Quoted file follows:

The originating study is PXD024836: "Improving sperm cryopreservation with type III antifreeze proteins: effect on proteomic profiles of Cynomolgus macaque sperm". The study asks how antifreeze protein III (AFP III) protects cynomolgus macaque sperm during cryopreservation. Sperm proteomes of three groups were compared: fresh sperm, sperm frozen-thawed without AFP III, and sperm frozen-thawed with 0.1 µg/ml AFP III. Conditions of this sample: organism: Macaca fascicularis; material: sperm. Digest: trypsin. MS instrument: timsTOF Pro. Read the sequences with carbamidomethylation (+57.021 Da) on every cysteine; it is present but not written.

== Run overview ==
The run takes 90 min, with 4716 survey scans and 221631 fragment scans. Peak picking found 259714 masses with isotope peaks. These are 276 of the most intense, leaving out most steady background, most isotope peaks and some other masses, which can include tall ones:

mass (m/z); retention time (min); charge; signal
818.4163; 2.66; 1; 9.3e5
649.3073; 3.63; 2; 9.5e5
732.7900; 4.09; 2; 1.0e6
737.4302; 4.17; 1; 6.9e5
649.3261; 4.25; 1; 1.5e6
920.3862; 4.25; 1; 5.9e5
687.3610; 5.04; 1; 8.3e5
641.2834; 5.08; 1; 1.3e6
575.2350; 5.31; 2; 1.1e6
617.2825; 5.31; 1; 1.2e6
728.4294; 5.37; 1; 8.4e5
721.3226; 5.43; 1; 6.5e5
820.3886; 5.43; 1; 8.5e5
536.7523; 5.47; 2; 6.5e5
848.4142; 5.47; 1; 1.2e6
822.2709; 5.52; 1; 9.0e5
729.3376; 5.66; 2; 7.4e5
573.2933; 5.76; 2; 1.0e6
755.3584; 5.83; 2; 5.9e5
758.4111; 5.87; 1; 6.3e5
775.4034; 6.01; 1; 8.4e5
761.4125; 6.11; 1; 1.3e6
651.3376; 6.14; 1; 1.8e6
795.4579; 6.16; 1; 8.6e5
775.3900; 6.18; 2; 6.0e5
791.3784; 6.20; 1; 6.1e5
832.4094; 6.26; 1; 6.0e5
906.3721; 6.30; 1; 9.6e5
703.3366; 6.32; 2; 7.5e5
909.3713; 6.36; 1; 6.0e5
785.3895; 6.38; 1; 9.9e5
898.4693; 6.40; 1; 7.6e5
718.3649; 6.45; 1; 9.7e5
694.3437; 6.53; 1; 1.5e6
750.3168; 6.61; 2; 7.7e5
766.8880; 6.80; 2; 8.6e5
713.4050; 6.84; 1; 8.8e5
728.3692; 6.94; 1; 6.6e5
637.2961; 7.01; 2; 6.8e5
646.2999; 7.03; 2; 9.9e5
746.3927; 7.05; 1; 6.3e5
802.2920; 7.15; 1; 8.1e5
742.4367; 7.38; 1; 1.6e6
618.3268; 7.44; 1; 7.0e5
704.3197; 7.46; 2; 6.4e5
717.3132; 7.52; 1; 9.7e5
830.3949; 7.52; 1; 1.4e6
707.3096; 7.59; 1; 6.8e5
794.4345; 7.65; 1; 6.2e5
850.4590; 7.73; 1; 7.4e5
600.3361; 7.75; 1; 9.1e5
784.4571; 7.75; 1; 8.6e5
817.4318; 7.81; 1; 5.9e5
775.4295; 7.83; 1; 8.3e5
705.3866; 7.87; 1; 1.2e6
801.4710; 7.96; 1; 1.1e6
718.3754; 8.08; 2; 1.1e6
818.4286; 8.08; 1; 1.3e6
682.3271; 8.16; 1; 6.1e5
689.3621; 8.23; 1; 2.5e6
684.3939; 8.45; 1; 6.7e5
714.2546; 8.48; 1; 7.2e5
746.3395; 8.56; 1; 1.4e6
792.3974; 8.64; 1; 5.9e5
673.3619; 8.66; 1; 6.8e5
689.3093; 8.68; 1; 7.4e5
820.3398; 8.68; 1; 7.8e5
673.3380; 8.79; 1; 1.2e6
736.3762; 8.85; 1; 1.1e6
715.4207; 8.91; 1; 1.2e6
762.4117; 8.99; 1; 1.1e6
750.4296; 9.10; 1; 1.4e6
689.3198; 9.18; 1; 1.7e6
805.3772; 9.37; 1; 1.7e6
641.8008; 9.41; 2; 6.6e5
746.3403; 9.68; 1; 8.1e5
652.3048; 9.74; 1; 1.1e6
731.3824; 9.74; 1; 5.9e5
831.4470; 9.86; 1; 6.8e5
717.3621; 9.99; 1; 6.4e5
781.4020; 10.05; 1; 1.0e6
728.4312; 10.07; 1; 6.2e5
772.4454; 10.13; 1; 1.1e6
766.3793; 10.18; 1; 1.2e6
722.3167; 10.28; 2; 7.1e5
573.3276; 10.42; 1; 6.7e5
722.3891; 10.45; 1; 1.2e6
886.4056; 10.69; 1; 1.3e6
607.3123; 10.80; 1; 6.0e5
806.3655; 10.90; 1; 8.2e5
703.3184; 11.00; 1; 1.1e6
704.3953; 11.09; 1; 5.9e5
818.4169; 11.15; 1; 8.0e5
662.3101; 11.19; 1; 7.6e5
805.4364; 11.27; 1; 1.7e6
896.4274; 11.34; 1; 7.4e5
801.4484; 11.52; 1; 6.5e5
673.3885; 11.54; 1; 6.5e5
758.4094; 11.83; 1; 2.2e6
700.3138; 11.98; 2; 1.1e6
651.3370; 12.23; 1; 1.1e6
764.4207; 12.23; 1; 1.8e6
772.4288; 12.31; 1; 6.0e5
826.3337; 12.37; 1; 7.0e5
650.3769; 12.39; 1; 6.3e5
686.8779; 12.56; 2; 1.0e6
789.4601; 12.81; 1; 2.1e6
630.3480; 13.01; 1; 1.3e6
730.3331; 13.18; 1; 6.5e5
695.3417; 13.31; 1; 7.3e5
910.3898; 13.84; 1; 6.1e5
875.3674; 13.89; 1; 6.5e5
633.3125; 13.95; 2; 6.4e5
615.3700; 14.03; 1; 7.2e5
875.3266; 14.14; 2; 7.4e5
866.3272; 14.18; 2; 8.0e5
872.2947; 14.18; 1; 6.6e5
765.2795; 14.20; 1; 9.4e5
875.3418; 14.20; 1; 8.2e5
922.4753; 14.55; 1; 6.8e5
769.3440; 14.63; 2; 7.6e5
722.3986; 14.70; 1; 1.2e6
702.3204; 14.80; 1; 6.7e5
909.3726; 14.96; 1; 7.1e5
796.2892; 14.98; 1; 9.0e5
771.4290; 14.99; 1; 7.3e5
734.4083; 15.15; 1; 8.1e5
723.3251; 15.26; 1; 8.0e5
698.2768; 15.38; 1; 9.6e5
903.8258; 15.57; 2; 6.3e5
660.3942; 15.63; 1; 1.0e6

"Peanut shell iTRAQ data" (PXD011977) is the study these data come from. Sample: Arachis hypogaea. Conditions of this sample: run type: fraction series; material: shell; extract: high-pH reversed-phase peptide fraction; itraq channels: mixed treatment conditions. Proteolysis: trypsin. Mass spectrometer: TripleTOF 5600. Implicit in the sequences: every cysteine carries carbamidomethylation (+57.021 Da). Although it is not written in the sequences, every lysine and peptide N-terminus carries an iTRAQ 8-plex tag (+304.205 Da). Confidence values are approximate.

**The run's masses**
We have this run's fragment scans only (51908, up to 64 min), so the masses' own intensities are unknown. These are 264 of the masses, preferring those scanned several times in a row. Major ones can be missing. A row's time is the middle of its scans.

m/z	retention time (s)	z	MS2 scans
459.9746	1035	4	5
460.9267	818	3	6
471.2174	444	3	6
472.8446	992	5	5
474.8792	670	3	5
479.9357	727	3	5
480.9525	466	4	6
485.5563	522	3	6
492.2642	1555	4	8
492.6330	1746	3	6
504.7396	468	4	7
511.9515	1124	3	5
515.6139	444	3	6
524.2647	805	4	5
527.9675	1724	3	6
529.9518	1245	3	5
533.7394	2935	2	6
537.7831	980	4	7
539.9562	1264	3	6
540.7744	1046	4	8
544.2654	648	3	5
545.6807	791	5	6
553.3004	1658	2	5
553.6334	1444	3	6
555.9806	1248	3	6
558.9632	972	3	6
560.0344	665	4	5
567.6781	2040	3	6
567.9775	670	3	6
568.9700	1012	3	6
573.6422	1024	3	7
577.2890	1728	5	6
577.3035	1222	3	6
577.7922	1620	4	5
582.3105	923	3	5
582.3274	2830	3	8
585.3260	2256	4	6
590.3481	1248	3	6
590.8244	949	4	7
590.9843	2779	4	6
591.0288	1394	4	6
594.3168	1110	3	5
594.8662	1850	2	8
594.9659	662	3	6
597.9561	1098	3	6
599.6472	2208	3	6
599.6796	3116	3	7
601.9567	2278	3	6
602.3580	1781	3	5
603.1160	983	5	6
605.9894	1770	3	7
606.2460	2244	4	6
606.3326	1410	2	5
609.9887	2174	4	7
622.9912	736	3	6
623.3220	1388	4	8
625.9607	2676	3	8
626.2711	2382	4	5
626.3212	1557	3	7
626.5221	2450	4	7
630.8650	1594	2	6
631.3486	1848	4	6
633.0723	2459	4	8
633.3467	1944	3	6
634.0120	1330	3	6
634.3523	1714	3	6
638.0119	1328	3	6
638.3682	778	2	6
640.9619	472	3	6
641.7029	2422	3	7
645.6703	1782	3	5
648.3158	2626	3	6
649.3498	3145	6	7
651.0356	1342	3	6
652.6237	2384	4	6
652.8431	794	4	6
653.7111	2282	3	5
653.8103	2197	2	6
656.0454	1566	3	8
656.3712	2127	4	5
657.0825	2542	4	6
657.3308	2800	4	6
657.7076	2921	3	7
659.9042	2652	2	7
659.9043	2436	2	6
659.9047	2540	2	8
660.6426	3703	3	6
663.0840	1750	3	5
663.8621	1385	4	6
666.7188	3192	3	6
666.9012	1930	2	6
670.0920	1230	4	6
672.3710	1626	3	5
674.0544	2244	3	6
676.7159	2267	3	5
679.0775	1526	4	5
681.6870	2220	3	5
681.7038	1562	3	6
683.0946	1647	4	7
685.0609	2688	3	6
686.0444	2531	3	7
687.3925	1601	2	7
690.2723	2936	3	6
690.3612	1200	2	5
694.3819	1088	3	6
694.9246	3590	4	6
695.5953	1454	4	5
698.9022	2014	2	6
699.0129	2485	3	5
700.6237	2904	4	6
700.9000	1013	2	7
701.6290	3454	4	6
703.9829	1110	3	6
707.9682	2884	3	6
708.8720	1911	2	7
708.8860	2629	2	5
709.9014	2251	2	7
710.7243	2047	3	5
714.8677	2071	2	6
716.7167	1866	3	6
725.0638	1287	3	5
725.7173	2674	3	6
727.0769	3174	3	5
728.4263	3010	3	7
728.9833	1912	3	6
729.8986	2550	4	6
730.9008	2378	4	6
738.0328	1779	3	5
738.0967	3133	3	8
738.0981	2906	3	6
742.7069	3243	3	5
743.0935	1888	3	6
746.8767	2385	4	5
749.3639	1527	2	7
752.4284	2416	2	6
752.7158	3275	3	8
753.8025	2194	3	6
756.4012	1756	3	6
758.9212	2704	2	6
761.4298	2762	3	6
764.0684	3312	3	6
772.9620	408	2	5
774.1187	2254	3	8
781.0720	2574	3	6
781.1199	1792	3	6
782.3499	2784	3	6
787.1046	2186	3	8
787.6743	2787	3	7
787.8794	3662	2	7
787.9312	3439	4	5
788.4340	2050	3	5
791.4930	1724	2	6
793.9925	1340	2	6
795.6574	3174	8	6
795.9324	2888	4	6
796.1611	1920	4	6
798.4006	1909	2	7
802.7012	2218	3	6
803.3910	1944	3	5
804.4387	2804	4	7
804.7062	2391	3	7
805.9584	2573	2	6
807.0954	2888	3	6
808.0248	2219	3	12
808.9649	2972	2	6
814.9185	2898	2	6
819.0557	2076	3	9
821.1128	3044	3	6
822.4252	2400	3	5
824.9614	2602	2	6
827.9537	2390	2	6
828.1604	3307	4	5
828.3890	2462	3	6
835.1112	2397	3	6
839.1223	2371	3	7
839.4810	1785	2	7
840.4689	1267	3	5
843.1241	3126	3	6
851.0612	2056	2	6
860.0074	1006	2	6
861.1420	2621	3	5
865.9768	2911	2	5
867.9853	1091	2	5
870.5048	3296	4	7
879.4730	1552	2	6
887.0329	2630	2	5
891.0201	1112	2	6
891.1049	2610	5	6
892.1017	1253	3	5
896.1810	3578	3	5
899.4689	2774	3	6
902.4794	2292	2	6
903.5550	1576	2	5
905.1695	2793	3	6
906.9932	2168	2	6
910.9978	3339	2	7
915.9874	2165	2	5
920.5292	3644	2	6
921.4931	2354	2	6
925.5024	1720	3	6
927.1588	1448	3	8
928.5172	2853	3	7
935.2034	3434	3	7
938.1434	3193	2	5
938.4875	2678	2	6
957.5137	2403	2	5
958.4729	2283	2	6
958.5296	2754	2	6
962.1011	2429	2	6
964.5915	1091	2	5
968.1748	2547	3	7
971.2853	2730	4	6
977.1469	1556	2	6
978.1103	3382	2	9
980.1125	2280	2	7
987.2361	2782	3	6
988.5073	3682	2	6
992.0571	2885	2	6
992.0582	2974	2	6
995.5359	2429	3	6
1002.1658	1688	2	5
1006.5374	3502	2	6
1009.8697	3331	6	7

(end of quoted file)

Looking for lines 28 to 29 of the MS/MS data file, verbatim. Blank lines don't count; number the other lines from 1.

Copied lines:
795.4579; 6.16; 1; 8.6e5
775.3900; 6.18; 2; 6.0e5